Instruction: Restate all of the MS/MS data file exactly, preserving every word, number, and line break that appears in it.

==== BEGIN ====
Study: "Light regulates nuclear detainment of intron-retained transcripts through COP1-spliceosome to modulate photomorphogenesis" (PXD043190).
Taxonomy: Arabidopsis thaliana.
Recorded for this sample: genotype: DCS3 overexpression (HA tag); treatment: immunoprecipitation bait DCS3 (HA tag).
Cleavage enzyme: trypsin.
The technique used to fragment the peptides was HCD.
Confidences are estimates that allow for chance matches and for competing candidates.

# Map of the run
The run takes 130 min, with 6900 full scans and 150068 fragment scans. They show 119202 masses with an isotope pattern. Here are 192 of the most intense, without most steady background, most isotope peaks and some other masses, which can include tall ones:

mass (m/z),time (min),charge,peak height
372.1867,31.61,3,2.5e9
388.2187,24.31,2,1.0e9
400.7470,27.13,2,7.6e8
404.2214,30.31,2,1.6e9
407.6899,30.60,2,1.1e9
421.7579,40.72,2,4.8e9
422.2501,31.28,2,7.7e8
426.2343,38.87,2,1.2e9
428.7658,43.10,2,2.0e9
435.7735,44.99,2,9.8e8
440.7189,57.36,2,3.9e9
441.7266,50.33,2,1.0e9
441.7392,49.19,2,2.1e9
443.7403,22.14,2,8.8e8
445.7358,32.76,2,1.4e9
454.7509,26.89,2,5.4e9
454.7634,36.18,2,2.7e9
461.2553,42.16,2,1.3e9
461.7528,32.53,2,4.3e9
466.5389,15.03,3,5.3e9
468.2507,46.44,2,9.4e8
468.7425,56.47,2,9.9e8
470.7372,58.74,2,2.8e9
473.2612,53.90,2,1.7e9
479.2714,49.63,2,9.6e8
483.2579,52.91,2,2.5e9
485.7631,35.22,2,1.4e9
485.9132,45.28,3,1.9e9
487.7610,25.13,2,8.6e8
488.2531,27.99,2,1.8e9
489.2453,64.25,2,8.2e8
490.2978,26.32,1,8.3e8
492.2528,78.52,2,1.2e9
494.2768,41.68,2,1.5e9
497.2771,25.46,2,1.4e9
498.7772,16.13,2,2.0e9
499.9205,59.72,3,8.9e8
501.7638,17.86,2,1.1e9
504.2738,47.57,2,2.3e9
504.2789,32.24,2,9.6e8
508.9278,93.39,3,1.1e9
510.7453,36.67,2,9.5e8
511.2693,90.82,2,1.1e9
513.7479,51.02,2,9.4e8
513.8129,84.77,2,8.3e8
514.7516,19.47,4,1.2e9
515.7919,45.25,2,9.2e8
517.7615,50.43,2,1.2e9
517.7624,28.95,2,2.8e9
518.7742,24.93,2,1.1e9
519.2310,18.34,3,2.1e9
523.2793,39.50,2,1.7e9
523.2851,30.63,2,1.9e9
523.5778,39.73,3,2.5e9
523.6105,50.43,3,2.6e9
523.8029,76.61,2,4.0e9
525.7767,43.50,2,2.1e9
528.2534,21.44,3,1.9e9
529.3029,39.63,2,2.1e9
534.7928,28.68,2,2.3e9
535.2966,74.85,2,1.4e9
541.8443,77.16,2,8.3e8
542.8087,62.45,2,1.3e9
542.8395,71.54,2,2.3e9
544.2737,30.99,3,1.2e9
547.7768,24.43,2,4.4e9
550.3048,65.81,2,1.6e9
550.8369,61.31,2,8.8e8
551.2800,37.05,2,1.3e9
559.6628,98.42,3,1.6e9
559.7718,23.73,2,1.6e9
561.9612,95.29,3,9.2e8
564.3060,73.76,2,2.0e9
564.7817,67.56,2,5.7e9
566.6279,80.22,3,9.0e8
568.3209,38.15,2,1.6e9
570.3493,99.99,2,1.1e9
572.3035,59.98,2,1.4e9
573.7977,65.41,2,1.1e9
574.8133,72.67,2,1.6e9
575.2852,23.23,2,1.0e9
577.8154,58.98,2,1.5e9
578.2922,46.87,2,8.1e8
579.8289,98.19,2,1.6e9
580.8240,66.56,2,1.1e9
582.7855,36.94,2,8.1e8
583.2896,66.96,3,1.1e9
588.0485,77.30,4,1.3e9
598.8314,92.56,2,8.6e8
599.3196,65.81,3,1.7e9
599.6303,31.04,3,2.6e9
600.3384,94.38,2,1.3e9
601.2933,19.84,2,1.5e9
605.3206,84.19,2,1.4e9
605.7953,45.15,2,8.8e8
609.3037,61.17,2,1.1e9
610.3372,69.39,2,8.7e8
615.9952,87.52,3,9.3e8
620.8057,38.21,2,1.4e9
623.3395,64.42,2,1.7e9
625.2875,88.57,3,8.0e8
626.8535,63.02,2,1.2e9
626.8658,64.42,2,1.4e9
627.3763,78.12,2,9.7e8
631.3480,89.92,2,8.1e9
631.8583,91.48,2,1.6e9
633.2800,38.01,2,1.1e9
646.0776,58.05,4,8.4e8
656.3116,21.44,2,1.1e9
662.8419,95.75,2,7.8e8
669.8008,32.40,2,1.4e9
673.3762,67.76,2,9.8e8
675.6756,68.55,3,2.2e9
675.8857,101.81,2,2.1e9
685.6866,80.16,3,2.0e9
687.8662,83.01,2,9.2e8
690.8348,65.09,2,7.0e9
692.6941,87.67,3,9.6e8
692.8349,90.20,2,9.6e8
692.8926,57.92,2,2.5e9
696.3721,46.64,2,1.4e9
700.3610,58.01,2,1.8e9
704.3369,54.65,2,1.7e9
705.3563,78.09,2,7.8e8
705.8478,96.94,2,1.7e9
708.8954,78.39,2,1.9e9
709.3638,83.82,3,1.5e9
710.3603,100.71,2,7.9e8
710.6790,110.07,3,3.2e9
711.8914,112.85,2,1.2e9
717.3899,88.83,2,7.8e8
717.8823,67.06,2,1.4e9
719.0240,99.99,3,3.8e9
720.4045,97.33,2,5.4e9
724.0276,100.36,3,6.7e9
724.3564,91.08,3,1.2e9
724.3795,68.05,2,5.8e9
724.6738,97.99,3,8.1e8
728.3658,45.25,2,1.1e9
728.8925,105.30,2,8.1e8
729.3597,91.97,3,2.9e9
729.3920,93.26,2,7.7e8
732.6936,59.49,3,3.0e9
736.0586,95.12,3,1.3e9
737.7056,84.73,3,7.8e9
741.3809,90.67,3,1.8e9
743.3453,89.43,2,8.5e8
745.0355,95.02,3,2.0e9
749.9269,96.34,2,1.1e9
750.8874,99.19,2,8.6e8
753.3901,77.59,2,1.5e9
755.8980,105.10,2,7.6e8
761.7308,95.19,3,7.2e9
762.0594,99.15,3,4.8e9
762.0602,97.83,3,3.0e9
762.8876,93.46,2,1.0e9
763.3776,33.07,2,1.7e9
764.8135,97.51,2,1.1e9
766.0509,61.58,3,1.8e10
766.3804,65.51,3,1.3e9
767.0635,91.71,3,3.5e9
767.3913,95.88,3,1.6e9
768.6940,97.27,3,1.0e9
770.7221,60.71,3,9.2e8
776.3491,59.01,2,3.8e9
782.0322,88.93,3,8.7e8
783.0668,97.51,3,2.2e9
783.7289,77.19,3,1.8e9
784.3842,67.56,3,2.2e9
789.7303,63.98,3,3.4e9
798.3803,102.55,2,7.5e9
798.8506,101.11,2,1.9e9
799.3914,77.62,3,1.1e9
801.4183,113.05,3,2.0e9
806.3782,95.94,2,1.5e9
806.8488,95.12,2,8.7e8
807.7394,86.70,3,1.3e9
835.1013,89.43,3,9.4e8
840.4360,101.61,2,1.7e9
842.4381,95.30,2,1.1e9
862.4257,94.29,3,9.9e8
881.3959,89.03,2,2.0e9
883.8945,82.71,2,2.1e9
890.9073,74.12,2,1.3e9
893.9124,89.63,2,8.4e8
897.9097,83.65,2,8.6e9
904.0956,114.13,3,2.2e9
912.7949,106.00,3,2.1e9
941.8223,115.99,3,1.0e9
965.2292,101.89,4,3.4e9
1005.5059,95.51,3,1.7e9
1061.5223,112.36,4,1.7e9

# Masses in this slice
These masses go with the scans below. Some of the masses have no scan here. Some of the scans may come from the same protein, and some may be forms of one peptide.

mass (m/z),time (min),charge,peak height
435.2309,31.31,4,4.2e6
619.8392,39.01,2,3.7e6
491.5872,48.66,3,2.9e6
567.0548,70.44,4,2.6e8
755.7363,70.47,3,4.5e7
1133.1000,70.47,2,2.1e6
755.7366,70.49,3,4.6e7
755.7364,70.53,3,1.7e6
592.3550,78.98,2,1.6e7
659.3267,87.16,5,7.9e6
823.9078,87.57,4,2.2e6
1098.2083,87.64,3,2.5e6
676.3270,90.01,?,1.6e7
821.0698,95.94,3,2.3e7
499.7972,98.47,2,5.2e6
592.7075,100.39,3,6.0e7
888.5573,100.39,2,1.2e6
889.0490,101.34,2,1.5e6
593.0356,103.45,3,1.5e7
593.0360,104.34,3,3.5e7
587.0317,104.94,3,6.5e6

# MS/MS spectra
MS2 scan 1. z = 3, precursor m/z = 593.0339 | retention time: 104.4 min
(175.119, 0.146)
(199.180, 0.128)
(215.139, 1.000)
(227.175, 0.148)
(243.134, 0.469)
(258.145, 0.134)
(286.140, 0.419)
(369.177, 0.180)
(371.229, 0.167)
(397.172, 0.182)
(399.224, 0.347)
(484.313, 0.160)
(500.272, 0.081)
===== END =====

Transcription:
Study: "Light regulates nuclear detainment of intron-retained transcripts through COP1-spliceosome to modulate photomorphogenesis" (PXD043190).
Taxonomy: Arabidopsis thaliana.
Recorded for this sample: genotype: DCS3 overexpression (HA tag); treatment: immunoprecipitation bait DCS3 (HA tag).
Cleavage enzyme: trypsin.
The technique used to fragment the peptides was HCD.
Confidences are estimates that allow for chance matches and for competing candidates.

# Map of the run
The run takes 130 min, with 6900 full scans and 150068 fragment scans. They show 119202 masses with an isotope pattern. Here are 192 of the most intense, without most steady background, most isotope peaks and some other masses, which can include tall ones:

mass (m/z),time (min),charge,peak height
372.1867,31.61,3,2.5e9
388.2187,24.31,2,1.0e9
400.7470,27.13,2,7.6e8
404.2214,30.31,2,1.6e9
407.6899,30.60,2,1.1e9
421.7579,40.72,2,4.8e9
422.2501,31.28,2,7.7e8
426.2343,38.87,2,1.2e9
428.7658,43.10,2,2.0e9
435.7735,44.99,2,9.8e8
440.7189,57.36,2,3.9e9
441.7266,50.33,2,1.0e9
441.7392,49.19,2,2.1e9
443.7403,22.14,2,8.8e8
445.7358,32.76,2,1.4e9
454.7509,26.89,2,5.4e9
454.7634,36.18,2,2.7e9
461.2553,42.16,2,1.3e9
461.7528,32.53,2,4.3e9
466.5389,15.03,3,5.3e9
468.2507,46.44,2,9.4e8
468.7425,56.47,2,9.9e8
470.7372,58.74,2,2.8e9
473.2612,53.90,2,1.7e9
479.2714,49.63,2,9.6e8
483.2579,52.91,2,2.5e9
485.7631,35.22,2,1.4e9
485.9132,45.28,3,1.9e9
487.7610,25.13,2,8.6e8
488.2531,27.99,2,1.8e9
489.2453,64.25,2,8.2e8
490.2978,26.32,1,8.3e8
492.2528,78.52,2,1.2e9
494.2768,41.68,2,1.5e9
497.2771,25.46,2,1.4e9
498.7772,16.13,2,2.0e9
499.9205,59.72,3,8.9e8
501.7638,17.86,2,1.1e9
504.2738,47.57,2,2.3e9
504.2789,32.24,2,9.6e8
508.9278,93.39,3,1.1e9
510.7453,36.67,2,9.5e8
511.2693,90.82,2,1.1e9
513.7479,51.02,2,9.4e8
513.8129,84.77,2,8.3e8
514.7516,19.47,4,1.2e9
515.7919,45.25,2,9.2e8
517.7615,50.43,2,1.2e9
517.7624,28.95,2,2.8e9
518.7742,24.93,2,1.1e9
519.2310,18.34,3,2.1e9
523.2793,39.50,2,1.7e9
523.2851,30.63,2,1.9e9
523.5778,39.73,3,2.5e9
523.6105,50.43,3,2.6e9
523.8029,76.61,2,4.0e9
525.7767,43.50,2,2.1e9
528.2534,21.44,3,1.9e9
529.3029,39.63,2,2.1e9
534.7928,28.68,2,2.3e9
535.2966,74.85,2,1.4e9
541.8443,77.16,2,8.3e8
542.8087,62.45,2,1.3e9
542.8395,71.54,2,2.3e9
544.2737,30.99,3,1.2e9
547.7768,24.43,2,4.4e9
550.3048,65.81,2,1.6e9
550.8369,61.31,2,8.8e8
551.2800,37.05,2,1.3e9
559.6628,98.42,3,1.6e9
559.7718,23.73,2,1.6e9
561.9612,95.29,3,9.2e8
564.3060,73.76,2,2.0e9
564.7817,67.56,2,5.7e9
566.6279,80.22,3,9.0e8
568.3209,38.15,2,1.6e9
570.3493,99.99,2,1.1e9
572.3035,59.98,2,1.4e9
573.7977,65.41,2,1.1e9
574.8133,72.67,2,1.6e9
575.2852,23.23,2,1.0e9
577.8154,58.98,2,1.5e9
578.2922,46.87,2,8.1e8
579.8289,98.19,2,1.6e9
580.8240,66.56,2,1.1e9
582.7855,36.94,2,8.1e8
583.2896,66.96,3,1.1e9
588.0485,77.30,4,1.3e9
598.8314,92.56,2,8.6e8
599.3196,65.81,3,1.7e9
599.6303,31.04,3,2.6e9
600.3384,94.38,2,1.3e9
601.2933,19.84,2,1.5e9
605.3206,84.19,2,1.4e9
605.7953,45.15,2,8.8e8
609.3037,61.17,2,1.1e9
610.3372,69.39,2,8.7e8
615.9952,87.52,3,9.3e8
620.8057,38.21,2,1.4e9
623.3395,64.42,2,1.7e9
625.2875,88.57,3,8.0e8
626.8535,63.02,2,1.2e9
626.8658,64.42,2,1.4e9
627.3763,78.12,2,9.7e8
631.3480,89.92,2,8.1e9
631.8583,91.48,2,1.6e9
633.2800,38.01,2,1.1e9
646.0776,58.05,4,8.4e8
656.3116,21.44,2,1.1e9
662.8419,95.75,2,7.8e8
669.8008,32.40,2,1.4e9
673.3762,67.76,2,9.8e8
675.6756,68.55,3,2.2e9
675.8857,101.81,2,2.1e9
685.6866,80.16,3,2.0e9
687.8662,83.01,2,9.2e8
690.8348,65.09,2,7.0e9
692.6941,87.67,3,9.6e8
692.8349,90.20,2,9.6e8
692.8926,57.92,2,2.5e9
696.3721,46.64,2,1.4e9
700.3610,58.01,2,1.8e9
704.3369,54.65,2,1.7e9
705.3563,78.09,2,7.8e8
705.8478,96.94,2,1.7e9
708.8954,78.39,2,1.9e9
709.3638,83.82,3,1.5e9
710.3603,100.71,2,7.9e8
710.6790,110.07,3,3.2e9
711.8914,112.85,2,1.2e9
717.3899,88.83,2,7.8e8
717.8823,67.06,2,1.4e9
719.0240,99.99,3,3.8e9
720.4045,97.33,2,5.4e9
724.0276,100.36,3,6.7e9
724.3564,91.08,3,1.2e9
724.3795,68.05,2,5.8e9
724.6738,97.99,3,8.1e8
728.3658,45.25,2,1.1e9
728.8925,105.30,2,8.1e8
729.3597,91.97,3,2.9e9
729.3920,93.26,2,7.7e8
732.6936,59.49,3,3.0e9
736.0586,95.12,3,1.3e9
737.7056,84.73,3,7.8e9
741.3809,90.67,3,1.8e9
743.3453,89.43,2,8.5e8
745.0355,95.02,3,2.0e9
749.9269,96.34,2,1.1e9
750.8874,99.19,2,8.6e8
753.3901,77.59,2,1.5e9
755.8980,105.10,2,7.6e8
761.7308,95.19,3,7.2e9
762.0594,99.15,3,4.8e9
762.0602,97.83,3,3.0e9
762.8876,93.46,2,1.0e9
763.3776,33.07,2,1.7e9
764.8135,97.51,2,1.1e9
766.0509,61.58,3,1.8e10
766.3804,65.51,3,1.3e9
767.0635,91.71,3,3.5e9
767.3913,95.88,3,1.6e9
768.6940,97.27,3,1.0e9
770.7221,60.71,3,9.2e8
776.3491,59.01,2,3.8e9
782.0322,88.93,3,8.7e8
783.0668,97.51,3,2.2e9
783.7289,77.19,3,1.8e9
784.3842,67.56,3,2.2e9
789.7303,63.98,3,3.4e9
798.3803,102.55,2,7.5e9
798.8506,101.11,2,1.9e9
799.3914,77.62,3,1.1e9
801.4183,113.05,3,2.0e9
806.3782,95.94,2,1.5e9
806.8488,95.12,2,8.7e8
807.7394,86.70,3,1.3e9
835.1013,89.43,3,9.4e8
840.4360,101.61,2,1.7e9
842.4381,95.30,2,1.1e9
862.4257,94.29,3,9.9e8
881.3959,89.03,2,2.0e9
883.8945,82.71,2,2.1e9
890.9073,74.12,2,1.3e9
893.9124,89.63,2,8.4e8
897.9097,83.65,2,8.6e9
904.0956,114.13,3,2.2e9
912.7949,106.00,3,2.1e9
941.8223,115.99,3,1.0e9
965.2292,101.89,4,3.4e9
1005.5059,95.51,3,1.7e9
1061.5223,112.36,4,1.7e9

# Masses in this slice
These masses go with the scans below. Some of the masses have no scan here. Some of the scans may come from the same protein, and some may be forms of one peptide.

mass (m/z),time (min),charge,peak height
435.2309,31.31,4,4.2e6
619.8392,39.01,2,3.7e6
491.5872,48.66,3,2.9e6
567.0548,70.44,4,2.6e8
755.7363,70.47,3,4.5e7
1133.1000,70.47,2,2.1e6
755.7366,70.49,3,4.6e7
755.7364,70.53,3,1.7e6
592.3550,78.98,2,1.6e7
659.3267,87.16,5,7.9e6
823.9078,87.57,4,2.2e6
1098.2083,87.64,3,2.5e6
676.3270,90.01,?,1.6e7
821.0698,95.94,3,2.3e7
499.7972,98.47,2,5.2e6
592.7075,100.39,3,6.0e7
888.5573,100.39,2,1.2e6
889.0490,101.34,2,1.5e6
593.0356,103.45,3,1.5e7
593.0360,104.34,3,3.5e7
587.0317,104.94,3,6.5e6

# MS/MS spectra
MS2 scan 1. z = 3, precursor m/z = 593.0339 | retention time: 104.4 min
(175.119, 0.146)
(199.180, 0.128)
(215.139, 1.000)
(227.175, 0.148)
(243.134, 0.469)
(258.145, 0.134)
(286.140, 0.419)
(369.177, 0.180)
(371.229, 0.167)
(397.172, 0.182)
(399.224, 0.347)
(484.313, 0.160)
(500.272, 0.081)